Brokers often name individual BDMs in their comments for the Brokers on Banks survey, and this is invariably because that BDM has helped them to progress an application ‘stuck in the system’. It’s somewhat ironic, therefore, that many non-majors are looking to use technology (including the above- mentioned tracking system) to help BDMs solve problems caused by technology.
“Sometimes the best way to get an application back on track is human intervention,” says AMP’s Gibson, but the bank is also monitoring application progress behind the scenes to spot delays. At Suncorp, brokers will have access to the same information on their current applications as Suncorp staff through the broker mortgage manager, Degetto claims. Finally, Bankwest will continue to run its online Broker Chat function, which was praised by brokers for ease of use.
Not all of our questions concerning BDM support were adequately answered by the banks. We were interested in the provision of support for brokers in regional areas – a complaint that appears every year in our survey – and none of the banks mentioned regional BDMs. Adelaide Bank does say “we’re getting really positive feedback where we’ve extended the reach of our phone-based team into areas where we have no – or limited – boots on the ground”. But with limited opportunities for residential price growth in these areas, it may be that these banks simply don’t see a reason to invest outside the East Coast boomtowns.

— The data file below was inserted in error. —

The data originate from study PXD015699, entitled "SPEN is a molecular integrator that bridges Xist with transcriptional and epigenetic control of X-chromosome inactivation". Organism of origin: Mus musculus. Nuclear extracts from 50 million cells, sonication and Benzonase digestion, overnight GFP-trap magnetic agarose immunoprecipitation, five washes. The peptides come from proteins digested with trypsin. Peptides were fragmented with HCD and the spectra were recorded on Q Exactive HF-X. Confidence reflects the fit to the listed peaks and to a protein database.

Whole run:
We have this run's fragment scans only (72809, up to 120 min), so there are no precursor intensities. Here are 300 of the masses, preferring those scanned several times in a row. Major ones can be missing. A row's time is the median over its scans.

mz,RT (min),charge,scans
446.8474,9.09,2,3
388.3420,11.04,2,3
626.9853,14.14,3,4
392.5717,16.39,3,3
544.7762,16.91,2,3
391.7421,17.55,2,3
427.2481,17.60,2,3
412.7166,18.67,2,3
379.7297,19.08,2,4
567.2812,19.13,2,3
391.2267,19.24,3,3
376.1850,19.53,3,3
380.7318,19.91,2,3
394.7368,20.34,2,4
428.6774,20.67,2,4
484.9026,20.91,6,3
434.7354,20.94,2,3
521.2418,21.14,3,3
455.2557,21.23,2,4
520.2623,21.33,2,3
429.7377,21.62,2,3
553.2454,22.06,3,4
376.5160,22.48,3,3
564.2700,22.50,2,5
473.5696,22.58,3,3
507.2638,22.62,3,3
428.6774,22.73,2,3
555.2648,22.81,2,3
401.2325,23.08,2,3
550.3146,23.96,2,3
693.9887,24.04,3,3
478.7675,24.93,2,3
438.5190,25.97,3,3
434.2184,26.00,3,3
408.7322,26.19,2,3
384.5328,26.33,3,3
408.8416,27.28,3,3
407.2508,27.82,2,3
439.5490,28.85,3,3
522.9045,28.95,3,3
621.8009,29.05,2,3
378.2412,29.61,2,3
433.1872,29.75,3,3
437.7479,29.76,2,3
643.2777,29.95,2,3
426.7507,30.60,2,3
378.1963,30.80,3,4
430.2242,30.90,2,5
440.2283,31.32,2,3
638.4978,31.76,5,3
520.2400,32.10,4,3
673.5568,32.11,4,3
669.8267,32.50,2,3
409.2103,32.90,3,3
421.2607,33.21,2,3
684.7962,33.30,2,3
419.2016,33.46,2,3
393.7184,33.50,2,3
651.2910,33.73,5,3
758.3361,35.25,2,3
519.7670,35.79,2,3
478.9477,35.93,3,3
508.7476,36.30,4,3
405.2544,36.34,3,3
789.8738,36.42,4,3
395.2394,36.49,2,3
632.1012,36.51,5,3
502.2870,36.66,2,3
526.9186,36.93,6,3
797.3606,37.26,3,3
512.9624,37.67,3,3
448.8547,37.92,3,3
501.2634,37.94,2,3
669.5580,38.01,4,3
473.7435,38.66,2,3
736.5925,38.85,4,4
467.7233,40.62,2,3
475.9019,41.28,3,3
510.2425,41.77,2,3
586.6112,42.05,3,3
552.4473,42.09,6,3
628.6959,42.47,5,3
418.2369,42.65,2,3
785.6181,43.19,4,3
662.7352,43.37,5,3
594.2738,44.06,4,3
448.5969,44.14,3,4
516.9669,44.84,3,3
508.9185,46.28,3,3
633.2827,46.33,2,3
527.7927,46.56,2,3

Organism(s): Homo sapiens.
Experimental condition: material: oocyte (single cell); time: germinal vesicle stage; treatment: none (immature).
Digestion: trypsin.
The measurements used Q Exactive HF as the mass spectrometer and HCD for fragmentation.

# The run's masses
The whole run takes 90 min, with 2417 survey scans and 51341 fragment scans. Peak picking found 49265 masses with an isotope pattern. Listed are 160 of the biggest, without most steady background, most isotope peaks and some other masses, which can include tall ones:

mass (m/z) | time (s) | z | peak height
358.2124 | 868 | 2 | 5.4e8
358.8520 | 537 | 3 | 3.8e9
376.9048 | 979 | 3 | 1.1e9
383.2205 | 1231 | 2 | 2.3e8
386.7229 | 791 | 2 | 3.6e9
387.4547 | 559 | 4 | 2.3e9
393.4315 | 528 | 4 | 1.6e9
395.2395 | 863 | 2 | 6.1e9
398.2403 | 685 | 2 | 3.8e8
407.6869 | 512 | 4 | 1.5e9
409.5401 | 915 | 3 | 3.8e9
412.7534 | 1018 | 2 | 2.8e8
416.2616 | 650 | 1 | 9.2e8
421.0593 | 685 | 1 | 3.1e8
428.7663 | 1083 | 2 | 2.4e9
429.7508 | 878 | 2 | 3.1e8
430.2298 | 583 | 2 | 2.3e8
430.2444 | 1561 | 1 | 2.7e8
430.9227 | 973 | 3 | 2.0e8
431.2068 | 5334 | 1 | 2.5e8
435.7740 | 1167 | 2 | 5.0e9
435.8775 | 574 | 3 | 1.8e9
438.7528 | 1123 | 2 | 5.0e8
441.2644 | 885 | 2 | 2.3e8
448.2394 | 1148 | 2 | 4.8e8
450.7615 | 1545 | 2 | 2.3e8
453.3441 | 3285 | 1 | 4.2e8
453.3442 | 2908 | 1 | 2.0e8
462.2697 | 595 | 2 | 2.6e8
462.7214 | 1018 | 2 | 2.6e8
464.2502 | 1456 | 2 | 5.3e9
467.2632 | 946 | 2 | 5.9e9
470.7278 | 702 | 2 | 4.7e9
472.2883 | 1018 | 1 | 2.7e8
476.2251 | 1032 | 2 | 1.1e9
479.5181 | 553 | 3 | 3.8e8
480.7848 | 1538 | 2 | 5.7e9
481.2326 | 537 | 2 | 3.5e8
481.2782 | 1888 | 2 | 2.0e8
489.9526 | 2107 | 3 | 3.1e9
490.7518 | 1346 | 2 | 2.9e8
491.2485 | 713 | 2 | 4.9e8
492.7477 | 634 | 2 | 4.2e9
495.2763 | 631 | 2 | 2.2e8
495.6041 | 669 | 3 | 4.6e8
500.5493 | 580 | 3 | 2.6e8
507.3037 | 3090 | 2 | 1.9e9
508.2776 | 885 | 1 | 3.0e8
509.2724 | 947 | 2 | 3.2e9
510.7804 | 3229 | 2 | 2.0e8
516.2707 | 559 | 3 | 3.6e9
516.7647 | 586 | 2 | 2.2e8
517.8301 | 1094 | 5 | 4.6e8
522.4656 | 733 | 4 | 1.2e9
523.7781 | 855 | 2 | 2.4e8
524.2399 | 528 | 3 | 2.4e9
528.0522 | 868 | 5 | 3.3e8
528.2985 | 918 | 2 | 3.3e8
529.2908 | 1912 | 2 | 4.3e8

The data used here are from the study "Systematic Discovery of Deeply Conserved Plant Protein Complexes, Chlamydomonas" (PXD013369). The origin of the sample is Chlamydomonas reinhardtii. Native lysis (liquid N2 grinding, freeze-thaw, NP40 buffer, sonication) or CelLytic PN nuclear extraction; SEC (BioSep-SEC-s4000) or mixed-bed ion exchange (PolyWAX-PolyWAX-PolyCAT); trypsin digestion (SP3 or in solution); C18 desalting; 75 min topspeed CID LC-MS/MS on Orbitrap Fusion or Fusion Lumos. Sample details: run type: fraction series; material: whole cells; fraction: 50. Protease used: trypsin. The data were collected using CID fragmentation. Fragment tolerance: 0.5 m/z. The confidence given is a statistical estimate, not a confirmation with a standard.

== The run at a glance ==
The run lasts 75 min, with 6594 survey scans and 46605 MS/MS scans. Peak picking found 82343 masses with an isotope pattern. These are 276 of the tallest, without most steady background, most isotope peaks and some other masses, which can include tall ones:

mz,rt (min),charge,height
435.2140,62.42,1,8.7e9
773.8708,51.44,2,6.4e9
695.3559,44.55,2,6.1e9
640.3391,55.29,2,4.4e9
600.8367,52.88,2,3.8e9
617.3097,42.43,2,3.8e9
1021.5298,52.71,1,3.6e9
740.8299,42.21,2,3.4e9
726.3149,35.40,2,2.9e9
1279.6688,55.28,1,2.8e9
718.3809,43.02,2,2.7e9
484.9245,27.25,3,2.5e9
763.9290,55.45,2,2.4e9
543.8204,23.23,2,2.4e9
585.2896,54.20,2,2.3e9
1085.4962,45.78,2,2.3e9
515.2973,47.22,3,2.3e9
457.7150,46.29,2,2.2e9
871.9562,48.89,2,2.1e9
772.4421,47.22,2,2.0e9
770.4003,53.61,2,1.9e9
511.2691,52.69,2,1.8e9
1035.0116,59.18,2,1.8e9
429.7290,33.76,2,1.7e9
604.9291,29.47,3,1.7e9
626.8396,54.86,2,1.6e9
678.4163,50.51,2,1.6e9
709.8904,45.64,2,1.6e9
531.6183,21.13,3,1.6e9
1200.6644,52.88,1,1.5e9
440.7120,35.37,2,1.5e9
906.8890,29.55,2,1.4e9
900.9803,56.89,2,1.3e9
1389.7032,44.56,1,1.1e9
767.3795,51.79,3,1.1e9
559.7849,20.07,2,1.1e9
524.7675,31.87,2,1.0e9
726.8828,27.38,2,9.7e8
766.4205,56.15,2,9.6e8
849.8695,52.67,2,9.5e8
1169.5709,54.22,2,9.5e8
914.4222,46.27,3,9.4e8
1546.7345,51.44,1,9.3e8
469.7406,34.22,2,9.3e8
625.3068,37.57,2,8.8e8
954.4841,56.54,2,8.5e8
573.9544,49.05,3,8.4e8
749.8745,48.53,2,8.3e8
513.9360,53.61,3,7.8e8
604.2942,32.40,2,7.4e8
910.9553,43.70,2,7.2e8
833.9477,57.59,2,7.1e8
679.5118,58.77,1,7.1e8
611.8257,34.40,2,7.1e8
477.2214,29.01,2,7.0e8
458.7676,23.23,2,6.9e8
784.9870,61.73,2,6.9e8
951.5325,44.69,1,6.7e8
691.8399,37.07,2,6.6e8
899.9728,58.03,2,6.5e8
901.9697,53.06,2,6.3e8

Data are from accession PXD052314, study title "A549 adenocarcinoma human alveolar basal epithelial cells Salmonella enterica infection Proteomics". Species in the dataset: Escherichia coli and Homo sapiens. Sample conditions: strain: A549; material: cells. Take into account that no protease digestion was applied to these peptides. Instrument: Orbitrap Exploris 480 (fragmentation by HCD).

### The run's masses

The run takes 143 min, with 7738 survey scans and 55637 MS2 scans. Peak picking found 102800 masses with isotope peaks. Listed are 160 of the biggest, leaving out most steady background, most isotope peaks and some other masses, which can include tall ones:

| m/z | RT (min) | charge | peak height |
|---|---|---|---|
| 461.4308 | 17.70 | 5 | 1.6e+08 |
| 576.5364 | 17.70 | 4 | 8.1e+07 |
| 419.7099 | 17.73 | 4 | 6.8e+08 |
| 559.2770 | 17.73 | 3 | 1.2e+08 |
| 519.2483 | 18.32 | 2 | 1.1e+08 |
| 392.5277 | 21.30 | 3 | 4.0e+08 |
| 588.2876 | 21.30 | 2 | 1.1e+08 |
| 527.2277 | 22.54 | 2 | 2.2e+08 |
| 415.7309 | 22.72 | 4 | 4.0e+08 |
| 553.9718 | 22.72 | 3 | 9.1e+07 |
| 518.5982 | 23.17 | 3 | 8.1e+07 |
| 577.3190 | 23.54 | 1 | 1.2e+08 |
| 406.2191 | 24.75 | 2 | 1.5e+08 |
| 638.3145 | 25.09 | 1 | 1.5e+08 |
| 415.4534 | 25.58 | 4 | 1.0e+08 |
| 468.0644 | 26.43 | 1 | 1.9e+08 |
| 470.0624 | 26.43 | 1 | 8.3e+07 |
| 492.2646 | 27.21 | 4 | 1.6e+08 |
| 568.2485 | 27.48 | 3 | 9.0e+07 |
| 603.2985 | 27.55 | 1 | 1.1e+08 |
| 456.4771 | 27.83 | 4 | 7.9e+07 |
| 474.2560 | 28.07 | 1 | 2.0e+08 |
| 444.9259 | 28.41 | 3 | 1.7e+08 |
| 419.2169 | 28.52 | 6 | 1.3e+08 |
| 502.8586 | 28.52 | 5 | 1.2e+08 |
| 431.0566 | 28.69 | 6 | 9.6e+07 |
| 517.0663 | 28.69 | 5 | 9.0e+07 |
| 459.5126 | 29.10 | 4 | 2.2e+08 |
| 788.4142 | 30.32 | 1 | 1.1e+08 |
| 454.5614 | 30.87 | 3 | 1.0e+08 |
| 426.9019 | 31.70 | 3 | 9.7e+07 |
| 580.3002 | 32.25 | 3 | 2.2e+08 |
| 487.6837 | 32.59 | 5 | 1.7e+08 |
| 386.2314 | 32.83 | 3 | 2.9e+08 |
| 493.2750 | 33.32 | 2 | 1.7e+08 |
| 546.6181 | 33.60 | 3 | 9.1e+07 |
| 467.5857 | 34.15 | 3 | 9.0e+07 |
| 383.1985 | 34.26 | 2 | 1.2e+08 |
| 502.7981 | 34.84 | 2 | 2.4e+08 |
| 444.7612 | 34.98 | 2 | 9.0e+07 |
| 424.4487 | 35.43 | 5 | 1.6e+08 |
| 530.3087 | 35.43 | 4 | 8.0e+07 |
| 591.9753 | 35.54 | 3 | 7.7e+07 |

For the last few years of Brokers on Banks, credit policy has been consistently rated by brokers as more important than interest rates. This finding is all the more important to non-major banks, who utilise competitive credit policies and interest rates – and sometimes both – to draw customers away from the majors. With APRA’s tightening of investor lending and a politicised debate over whether banks should pass on cash rate cuts, we wanted to know how non-majors would utilise credit policy in the year ahead.
Making life easier for property investors would be an obvious place for the nonmajors to start. “We are certainly seeing interest rates becoming more competitive,” says AMP boss Gibson. “I don’t foresee a change to LVRs or serviceability in the near future, but with interest rates at their current low levels, affordability for investment purposes is very strong.” Bankwest’s Saunders says that despite rates improving “it is unlikely that the tightened conditions will relax significantly in the short to medium term.”
Not all the banks expect serviceability to improve, however. Adelaide Bank’s Percy “wouldn’t expect to see any change in attitude to serviceability on the part of lenders that is likely to lead to increased capacity, be it investors or anyone else”. Percy’s reasoning is that regulators have not yet relaxed their attitude, and their views tend to dominate. Suncorp sidestepped MPA’s question about investor clients, but their annual report for 2015/16 gives some indication of their stance: “the Bank has taken a cautious approach to investment lending and large scale property development, and has limited exposure to inner city apartment markets”. ME says it doesn’t differentiate between investors and owner-occupiers in its credit policies.